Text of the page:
It was fascinating to hear speakers virtually tiptoeing around the question. Tyler Griffin’s presentation on the second day of the conference (one of the weakest of all the presentations) argued that the Book of Mormon’s geographical descriptions are “internally consistent” while ignoring the question of their consistency with any external location in the real world. Even Ugo Perego, a Mormon geneticist who clearly dislikes the Great Lakes or “Heartland” model of Book of Mormon geography and soundly refuted a popular genetic argument for it, meekly allowed for the possibility that it might end up being true.

We Don’t Need Any Evidence: The Problem of the Missing Nephite Civilization

Mormons commonly respond to criticisms of the Book of Mormon’s lack of support from archaeology by arguing that the mere lack of evidence for specific cities, animals, technologies, or events does not mean they didn’t exist. This point was strongly emphasized by Neal Rappleye in the opening presentation on the first day. The argument is based on the dictum, made famous in biblical studies by Egyptologist and evangelical Old Testament scholar Kenneth Kitchen, that “absence of evidence is not evidence of absence.”2 But there are two huge problems with this defense.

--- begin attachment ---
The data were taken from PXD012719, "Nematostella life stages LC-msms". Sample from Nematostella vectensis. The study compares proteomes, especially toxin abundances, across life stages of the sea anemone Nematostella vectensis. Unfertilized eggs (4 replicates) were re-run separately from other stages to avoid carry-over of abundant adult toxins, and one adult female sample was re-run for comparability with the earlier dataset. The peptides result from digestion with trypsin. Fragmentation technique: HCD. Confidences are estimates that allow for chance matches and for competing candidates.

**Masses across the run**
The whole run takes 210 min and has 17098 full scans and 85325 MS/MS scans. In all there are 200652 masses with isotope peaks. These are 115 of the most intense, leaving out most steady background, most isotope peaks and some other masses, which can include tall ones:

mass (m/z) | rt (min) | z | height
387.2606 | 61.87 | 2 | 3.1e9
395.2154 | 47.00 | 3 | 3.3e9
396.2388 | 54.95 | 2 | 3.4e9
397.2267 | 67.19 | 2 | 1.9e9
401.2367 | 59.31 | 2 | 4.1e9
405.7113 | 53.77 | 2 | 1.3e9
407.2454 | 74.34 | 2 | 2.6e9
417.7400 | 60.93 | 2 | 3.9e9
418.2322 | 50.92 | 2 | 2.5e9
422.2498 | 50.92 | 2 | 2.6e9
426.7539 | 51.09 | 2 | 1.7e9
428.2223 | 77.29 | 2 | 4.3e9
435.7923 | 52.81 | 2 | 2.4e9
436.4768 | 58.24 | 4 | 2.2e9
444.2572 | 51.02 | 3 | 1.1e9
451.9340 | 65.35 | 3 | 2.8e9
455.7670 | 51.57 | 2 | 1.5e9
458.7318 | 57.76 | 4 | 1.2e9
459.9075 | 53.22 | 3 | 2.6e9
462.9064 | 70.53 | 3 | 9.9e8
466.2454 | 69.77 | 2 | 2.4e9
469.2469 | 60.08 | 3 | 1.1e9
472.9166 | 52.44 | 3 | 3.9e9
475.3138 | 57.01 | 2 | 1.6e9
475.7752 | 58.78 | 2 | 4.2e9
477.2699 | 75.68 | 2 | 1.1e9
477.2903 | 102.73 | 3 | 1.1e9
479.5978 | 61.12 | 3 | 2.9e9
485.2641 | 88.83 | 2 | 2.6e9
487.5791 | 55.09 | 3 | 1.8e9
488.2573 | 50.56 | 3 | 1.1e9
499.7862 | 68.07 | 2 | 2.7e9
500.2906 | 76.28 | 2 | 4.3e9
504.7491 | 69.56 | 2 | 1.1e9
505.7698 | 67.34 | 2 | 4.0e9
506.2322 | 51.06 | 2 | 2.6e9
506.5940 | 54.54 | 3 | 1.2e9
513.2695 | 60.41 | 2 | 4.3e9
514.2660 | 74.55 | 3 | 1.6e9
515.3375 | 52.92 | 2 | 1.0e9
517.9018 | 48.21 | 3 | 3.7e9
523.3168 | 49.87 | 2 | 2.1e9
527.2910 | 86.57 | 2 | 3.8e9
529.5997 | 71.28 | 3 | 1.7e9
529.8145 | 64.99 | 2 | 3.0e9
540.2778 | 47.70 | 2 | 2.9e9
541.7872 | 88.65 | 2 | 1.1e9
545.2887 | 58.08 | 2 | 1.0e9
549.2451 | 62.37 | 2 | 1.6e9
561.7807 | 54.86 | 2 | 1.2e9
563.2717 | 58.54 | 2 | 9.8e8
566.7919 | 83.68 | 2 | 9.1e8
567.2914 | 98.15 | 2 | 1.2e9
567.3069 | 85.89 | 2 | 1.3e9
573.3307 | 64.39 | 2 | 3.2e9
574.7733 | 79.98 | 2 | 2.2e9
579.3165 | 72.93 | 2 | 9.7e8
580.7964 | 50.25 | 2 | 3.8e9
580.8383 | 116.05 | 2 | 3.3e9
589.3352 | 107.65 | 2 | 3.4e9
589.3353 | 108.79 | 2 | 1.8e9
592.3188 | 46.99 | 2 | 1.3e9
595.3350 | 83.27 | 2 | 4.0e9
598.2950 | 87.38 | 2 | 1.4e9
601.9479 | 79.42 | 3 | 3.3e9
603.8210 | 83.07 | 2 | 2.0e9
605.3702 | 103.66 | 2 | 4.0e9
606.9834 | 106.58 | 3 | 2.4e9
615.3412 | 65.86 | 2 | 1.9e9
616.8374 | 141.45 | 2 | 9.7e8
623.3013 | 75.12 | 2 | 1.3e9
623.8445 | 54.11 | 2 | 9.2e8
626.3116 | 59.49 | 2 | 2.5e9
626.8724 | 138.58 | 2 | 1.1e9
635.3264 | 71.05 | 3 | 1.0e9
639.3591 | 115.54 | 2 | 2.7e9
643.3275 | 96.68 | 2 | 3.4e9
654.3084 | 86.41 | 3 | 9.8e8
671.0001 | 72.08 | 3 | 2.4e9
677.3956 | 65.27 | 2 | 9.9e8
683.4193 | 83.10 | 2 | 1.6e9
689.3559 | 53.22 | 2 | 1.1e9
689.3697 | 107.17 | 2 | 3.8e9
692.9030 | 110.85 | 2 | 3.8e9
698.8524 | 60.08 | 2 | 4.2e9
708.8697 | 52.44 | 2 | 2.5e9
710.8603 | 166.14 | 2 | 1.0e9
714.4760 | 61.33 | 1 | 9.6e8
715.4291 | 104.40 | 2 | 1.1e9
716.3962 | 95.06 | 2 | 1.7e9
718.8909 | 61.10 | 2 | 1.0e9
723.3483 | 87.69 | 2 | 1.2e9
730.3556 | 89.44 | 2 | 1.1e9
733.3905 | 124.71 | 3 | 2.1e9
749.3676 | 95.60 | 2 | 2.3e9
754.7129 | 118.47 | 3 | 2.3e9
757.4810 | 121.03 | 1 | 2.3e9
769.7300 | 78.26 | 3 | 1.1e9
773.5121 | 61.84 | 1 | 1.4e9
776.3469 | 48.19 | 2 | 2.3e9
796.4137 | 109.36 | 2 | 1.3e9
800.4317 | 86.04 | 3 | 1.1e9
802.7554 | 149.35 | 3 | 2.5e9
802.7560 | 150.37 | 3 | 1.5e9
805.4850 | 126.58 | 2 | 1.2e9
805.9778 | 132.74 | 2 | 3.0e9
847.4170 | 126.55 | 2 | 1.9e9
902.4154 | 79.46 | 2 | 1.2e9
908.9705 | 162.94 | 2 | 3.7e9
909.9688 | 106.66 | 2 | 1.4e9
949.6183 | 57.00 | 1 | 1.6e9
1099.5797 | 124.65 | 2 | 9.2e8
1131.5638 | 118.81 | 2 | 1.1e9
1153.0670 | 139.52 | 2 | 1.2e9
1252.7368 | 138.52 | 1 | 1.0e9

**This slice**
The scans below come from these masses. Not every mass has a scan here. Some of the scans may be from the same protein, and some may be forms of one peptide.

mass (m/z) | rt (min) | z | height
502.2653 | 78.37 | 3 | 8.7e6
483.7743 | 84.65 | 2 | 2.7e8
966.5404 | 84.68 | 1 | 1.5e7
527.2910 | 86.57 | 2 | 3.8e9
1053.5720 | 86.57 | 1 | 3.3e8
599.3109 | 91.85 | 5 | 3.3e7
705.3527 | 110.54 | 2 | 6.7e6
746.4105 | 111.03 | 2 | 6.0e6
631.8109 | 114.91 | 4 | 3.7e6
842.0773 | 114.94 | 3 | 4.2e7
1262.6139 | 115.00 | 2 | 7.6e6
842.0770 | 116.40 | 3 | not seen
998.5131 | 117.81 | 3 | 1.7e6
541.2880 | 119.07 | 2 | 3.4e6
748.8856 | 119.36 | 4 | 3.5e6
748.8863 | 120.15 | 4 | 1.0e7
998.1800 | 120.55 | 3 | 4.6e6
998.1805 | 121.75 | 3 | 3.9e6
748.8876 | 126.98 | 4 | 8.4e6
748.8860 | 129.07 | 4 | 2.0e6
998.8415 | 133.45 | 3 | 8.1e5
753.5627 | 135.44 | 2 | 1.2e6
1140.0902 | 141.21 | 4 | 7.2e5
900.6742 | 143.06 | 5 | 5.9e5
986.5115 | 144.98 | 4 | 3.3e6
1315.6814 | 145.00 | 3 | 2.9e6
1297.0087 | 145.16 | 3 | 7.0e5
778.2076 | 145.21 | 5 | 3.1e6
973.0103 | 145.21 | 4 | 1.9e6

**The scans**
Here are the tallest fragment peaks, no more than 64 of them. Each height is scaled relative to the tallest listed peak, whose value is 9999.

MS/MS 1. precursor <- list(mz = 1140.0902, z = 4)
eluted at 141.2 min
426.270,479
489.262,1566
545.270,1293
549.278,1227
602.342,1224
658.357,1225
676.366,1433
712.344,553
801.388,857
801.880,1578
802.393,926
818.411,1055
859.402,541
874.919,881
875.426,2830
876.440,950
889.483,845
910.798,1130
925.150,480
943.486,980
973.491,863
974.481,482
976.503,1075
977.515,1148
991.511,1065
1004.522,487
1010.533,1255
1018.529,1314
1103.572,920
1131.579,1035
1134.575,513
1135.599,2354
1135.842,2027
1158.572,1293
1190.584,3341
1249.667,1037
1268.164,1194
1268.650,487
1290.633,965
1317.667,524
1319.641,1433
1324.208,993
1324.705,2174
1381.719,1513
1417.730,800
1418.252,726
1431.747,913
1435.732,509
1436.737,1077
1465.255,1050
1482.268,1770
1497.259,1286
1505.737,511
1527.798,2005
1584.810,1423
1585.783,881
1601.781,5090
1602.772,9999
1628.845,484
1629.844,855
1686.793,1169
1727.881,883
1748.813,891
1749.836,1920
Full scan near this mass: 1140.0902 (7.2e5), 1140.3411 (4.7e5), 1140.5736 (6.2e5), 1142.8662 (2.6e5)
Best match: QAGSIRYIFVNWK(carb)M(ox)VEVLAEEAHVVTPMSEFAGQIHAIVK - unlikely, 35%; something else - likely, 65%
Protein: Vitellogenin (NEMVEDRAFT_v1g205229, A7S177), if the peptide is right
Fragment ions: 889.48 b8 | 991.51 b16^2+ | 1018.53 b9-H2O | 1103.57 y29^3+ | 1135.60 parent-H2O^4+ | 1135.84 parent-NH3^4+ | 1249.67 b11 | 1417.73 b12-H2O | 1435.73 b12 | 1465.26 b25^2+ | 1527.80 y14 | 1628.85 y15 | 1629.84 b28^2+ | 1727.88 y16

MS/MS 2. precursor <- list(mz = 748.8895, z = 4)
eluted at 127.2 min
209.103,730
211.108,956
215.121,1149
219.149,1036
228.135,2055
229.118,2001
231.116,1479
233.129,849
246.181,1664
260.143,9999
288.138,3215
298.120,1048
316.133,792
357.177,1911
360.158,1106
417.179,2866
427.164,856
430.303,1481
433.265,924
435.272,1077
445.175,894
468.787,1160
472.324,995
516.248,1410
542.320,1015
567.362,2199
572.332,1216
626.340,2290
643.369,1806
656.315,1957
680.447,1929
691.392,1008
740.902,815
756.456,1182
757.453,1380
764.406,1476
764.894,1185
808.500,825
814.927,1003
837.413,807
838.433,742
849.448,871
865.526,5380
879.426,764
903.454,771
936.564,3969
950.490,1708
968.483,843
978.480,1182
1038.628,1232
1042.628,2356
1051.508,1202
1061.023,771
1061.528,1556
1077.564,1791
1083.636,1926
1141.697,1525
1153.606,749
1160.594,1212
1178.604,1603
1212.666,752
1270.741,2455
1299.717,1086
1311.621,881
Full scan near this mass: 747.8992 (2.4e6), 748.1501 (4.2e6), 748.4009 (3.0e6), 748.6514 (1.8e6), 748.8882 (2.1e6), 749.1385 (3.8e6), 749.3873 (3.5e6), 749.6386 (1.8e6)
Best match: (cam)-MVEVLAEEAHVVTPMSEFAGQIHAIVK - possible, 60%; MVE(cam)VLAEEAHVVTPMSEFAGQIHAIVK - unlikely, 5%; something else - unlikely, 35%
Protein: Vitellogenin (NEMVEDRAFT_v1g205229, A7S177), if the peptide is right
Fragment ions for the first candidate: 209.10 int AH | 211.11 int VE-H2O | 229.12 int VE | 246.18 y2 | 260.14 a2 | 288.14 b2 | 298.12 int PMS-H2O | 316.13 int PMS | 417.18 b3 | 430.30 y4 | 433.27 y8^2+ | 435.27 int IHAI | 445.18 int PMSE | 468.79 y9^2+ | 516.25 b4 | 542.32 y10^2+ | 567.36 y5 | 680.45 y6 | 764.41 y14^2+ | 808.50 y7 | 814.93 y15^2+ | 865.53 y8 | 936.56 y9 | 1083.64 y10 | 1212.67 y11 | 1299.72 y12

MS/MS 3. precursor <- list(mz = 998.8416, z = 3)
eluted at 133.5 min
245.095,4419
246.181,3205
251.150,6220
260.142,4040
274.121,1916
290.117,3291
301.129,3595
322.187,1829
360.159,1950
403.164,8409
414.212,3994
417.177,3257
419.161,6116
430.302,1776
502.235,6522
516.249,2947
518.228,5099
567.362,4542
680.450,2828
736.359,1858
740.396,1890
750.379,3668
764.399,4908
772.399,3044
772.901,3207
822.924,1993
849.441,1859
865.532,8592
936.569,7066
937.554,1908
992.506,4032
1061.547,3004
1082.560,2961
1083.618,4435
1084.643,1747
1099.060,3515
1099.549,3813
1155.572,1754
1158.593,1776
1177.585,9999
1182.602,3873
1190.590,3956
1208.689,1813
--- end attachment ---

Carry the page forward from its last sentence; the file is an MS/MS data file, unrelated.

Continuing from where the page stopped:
First, it equates lack of evidence for specific elements in the text with lack of evidence for the whole of its narrative. We do not need to be able to provide archaeological evidence that Joseph of Arimathea existed to view the Gospels as historically authentic and credible. It would be an entirely different matter if we had no evidence outside the Gospels for the existence of Israel, Jerusalem, and the entire Jewish people. We may never find convincing external evidence for the existence of the Genesis patriarch Abraham, but we do have external evidence proving that people like Abraham lived in that period of time, that they did the kinds of things that Abraham did, and that the major locations and people groups mentioned in the Genesis account of Abraham were real places (e.g., Canaan and Egypt).3 The problem with the Book of Mormon is not that we cannot pinpoint or confirm the existence, say, of the city of Zarahemla or the prophet called Alma the Younger; the problem (on this issue of lack of evidence) is that we cannot confirm the existence of any of its locations, any of its figures, or even of the Nephites at all, despite the fact that the Book of Mormon presents them as building a civilization that covered the land for nearly a millennium. Of course, it is obvious that there is no confirmation even at this level of the “big picture” if the LDS Church cannot even commit itself to a regional location for that civilization.